FEATURE: From Baghdad to San Antonio, QARANTINA Comes to South Texas

UT San Antonio Professor Steven G. Kellman (and former HuffPo contributor) on fighting off the ‘the toxins of cultural provincialism’ with QARANTINA…

A scene from QARANTINA (dir. Oday Rasheed, Iraq)

Though it is the seventh largest city in the United States, San Antonio is, like all but a few other areas in the country, virtually quarantined against foreign cinema. When an imported film does get screened in a local commercial theater, it is almost always from Britain, since, according to the industry’s conventional wisdom, Americans are monolingual, and they do not go to the movies to read; box-office receipts for inferior remakes of The Vanishing, The Debt, and The Seven Samurai exceed those for the subtitled originals. Film is the most portable of the arts, but national aversion to foreign film reflects widespread indifference to anything beyond our borders but violence.

As an antidote to the toxins of cultural provincialism, the San Antonio Museum of Art has scheduled monthly public screenings of works – twice each – provided by the Global Film Initiative. I was invited by SAMA to introduce the films and lead post-screening discussions.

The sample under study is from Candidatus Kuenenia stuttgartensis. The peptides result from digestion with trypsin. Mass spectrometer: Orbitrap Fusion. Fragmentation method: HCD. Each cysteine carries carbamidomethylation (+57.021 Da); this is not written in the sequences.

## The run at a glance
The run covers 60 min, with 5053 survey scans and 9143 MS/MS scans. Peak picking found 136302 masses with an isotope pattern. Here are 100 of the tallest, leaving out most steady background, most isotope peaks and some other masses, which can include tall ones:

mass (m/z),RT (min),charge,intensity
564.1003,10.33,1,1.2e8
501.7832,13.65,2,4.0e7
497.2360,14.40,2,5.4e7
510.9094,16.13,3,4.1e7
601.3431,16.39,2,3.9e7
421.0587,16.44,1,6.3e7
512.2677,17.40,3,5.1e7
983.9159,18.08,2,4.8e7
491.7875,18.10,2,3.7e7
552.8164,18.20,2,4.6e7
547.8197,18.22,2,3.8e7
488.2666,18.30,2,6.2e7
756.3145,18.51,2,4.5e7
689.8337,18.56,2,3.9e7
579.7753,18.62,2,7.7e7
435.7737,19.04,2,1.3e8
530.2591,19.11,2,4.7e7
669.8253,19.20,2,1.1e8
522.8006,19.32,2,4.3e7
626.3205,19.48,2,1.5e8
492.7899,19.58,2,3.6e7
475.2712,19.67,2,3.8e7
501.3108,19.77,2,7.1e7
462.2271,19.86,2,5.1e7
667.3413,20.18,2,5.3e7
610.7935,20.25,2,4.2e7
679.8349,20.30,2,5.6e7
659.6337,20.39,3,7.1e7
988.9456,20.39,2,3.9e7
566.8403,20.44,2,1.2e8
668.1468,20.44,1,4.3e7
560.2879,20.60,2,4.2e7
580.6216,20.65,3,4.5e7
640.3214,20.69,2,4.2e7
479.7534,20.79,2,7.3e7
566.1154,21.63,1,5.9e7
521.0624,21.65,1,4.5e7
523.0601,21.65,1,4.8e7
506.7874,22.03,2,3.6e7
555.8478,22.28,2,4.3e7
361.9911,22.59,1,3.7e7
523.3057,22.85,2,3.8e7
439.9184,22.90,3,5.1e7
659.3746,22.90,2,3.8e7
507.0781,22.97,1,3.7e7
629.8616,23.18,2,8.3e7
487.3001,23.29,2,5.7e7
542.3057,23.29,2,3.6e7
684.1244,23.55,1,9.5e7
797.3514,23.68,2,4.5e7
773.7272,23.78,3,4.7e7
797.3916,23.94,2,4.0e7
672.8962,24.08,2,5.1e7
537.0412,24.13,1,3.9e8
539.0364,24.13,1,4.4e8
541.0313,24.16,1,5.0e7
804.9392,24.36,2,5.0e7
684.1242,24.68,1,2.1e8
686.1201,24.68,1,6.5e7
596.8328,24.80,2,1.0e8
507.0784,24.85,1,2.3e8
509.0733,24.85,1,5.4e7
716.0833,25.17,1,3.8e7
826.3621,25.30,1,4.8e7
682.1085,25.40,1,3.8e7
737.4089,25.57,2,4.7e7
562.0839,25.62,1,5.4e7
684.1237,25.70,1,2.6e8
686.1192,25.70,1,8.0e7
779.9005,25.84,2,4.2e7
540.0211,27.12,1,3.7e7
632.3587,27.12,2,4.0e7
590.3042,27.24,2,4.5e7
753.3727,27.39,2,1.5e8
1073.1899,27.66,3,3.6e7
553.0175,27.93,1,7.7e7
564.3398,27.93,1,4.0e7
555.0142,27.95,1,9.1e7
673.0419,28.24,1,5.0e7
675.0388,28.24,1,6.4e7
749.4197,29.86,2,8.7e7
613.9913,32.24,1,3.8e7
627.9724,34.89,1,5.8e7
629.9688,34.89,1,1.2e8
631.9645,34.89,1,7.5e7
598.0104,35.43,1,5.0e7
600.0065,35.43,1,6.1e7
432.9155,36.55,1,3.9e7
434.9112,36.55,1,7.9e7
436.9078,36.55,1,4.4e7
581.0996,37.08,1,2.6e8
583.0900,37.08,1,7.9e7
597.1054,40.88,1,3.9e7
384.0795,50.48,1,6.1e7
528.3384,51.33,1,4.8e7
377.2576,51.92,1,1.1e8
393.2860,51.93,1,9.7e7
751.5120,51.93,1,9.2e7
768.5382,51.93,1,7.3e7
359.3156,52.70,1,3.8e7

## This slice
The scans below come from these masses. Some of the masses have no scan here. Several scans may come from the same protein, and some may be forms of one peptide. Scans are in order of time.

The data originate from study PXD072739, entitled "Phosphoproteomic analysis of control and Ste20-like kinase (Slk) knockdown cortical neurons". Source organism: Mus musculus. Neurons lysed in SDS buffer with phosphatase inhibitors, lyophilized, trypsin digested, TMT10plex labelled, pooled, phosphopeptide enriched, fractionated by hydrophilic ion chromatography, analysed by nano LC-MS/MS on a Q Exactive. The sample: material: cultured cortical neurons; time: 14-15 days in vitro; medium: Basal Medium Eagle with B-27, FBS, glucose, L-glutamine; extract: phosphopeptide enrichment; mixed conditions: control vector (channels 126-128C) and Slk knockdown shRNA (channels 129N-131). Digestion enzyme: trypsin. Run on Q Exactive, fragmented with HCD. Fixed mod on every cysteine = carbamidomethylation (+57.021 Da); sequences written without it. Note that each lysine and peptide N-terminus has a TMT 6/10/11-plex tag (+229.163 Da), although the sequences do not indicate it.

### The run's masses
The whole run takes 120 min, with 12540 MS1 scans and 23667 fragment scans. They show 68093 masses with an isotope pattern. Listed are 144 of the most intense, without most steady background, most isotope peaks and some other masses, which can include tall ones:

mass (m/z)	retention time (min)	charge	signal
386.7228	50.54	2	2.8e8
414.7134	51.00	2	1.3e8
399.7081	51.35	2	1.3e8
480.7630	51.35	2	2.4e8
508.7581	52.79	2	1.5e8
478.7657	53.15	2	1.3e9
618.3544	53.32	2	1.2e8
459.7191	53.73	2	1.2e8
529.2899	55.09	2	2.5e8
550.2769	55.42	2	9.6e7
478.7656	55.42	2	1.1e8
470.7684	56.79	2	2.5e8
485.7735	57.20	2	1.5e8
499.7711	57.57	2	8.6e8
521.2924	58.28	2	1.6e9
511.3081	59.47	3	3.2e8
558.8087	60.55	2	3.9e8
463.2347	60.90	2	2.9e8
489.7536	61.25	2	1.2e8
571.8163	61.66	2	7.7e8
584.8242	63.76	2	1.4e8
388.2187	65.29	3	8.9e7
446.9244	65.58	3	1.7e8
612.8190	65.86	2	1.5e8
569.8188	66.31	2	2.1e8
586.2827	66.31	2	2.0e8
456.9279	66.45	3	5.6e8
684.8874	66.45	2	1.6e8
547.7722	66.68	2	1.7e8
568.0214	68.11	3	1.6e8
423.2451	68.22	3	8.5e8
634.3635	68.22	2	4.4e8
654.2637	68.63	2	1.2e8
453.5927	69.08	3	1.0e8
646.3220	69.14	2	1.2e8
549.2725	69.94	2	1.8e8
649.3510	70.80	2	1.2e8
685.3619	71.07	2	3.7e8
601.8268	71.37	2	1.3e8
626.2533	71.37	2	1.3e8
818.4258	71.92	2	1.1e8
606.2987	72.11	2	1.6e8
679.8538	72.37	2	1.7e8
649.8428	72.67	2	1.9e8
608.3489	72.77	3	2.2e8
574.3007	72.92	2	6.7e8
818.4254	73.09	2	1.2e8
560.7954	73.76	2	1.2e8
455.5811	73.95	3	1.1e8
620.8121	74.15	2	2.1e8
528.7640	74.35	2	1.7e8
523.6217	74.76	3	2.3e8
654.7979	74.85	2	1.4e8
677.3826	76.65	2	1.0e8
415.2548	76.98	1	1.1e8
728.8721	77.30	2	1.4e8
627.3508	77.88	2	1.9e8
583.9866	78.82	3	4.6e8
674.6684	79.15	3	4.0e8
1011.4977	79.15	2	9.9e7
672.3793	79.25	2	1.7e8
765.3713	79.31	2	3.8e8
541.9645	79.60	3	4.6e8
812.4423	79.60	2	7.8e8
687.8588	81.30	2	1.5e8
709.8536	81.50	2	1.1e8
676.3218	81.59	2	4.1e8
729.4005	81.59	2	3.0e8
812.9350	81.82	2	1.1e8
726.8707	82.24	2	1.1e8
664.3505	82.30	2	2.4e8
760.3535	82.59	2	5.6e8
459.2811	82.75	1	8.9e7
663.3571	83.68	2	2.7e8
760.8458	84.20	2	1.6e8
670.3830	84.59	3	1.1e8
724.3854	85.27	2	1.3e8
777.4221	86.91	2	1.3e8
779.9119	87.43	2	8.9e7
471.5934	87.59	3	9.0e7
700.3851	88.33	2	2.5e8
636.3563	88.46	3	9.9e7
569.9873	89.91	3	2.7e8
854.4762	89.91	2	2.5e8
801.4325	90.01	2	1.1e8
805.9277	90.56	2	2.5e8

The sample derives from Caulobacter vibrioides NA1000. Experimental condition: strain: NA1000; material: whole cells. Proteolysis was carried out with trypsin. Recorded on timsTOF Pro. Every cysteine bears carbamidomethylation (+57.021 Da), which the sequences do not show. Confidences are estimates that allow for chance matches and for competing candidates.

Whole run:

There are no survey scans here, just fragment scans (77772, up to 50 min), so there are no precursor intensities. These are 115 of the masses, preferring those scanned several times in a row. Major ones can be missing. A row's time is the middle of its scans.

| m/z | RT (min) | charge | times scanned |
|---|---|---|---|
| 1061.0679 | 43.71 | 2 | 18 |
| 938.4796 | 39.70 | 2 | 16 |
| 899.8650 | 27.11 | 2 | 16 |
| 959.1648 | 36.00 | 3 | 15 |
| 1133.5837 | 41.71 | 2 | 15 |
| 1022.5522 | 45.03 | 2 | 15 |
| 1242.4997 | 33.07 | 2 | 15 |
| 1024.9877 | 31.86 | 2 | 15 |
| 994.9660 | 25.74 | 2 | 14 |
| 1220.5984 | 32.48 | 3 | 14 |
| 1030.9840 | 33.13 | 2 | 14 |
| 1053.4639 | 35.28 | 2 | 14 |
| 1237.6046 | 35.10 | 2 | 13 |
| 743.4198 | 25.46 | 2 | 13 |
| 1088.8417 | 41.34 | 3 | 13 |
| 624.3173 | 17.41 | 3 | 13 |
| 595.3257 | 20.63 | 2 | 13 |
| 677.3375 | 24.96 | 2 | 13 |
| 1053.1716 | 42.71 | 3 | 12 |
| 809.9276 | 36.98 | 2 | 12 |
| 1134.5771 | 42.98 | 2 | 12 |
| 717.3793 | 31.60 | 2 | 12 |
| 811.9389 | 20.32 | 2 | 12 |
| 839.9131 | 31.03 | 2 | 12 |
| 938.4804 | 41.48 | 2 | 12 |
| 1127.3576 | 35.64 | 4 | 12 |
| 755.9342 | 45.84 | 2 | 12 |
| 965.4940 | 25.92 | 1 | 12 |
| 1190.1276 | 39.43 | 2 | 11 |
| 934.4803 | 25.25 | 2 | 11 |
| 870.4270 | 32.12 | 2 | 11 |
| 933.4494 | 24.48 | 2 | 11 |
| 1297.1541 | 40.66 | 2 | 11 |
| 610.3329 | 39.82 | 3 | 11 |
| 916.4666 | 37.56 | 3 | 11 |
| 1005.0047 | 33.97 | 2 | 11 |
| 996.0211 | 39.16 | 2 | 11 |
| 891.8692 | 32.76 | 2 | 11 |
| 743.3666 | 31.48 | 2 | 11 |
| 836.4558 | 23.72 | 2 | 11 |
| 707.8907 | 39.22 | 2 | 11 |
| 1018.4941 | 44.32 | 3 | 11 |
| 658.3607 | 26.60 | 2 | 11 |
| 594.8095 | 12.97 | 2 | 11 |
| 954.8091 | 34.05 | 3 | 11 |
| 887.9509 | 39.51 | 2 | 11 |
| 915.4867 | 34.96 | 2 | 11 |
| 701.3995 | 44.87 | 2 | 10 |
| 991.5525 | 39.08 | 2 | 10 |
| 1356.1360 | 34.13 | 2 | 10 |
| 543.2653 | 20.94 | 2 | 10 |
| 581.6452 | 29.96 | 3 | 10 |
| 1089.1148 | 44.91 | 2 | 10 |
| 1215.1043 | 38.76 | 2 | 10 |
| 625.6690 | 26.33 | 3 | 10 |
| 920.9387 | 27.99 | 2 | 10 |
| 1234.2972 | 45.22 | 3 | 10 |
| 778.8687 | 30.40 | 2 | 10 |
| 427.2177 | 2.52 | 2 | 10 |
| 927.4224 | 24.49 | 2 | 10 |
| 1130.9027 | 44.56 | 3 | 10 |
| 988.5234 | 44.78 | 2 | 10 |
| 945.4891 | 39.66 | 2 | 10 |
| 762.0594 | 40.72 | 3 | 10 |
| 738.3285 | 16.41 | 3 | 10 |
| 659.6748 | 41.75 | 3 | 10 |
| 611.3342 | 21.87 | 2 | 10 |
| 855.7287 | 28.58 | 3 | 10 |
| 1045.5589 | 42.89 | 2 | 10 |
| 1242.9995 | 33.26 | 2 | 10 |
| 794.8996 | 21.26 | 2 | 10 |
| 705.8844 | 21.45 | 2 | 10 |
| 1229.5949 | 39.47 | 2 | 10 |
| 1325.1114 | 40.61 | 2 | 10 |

October’s offering, Qarantina, written and directed by Oday Rasheed, is an outstanding demonstration of foreign cinema’s power to bring fresh perspectives to worlds that many hardly knew existed. Set in contemporary Baghdad, Qarantina is a film by Iraqis, about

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NEWS: HOLLOW CITY Leads “Unaccompanied Minors” Exhibit at MoMA

From the Global Lens Collection and MoMA’s Department of Film comes Global Lens filmmaker Maria Joao Ganga’s powerful exploration of innocence and Angola…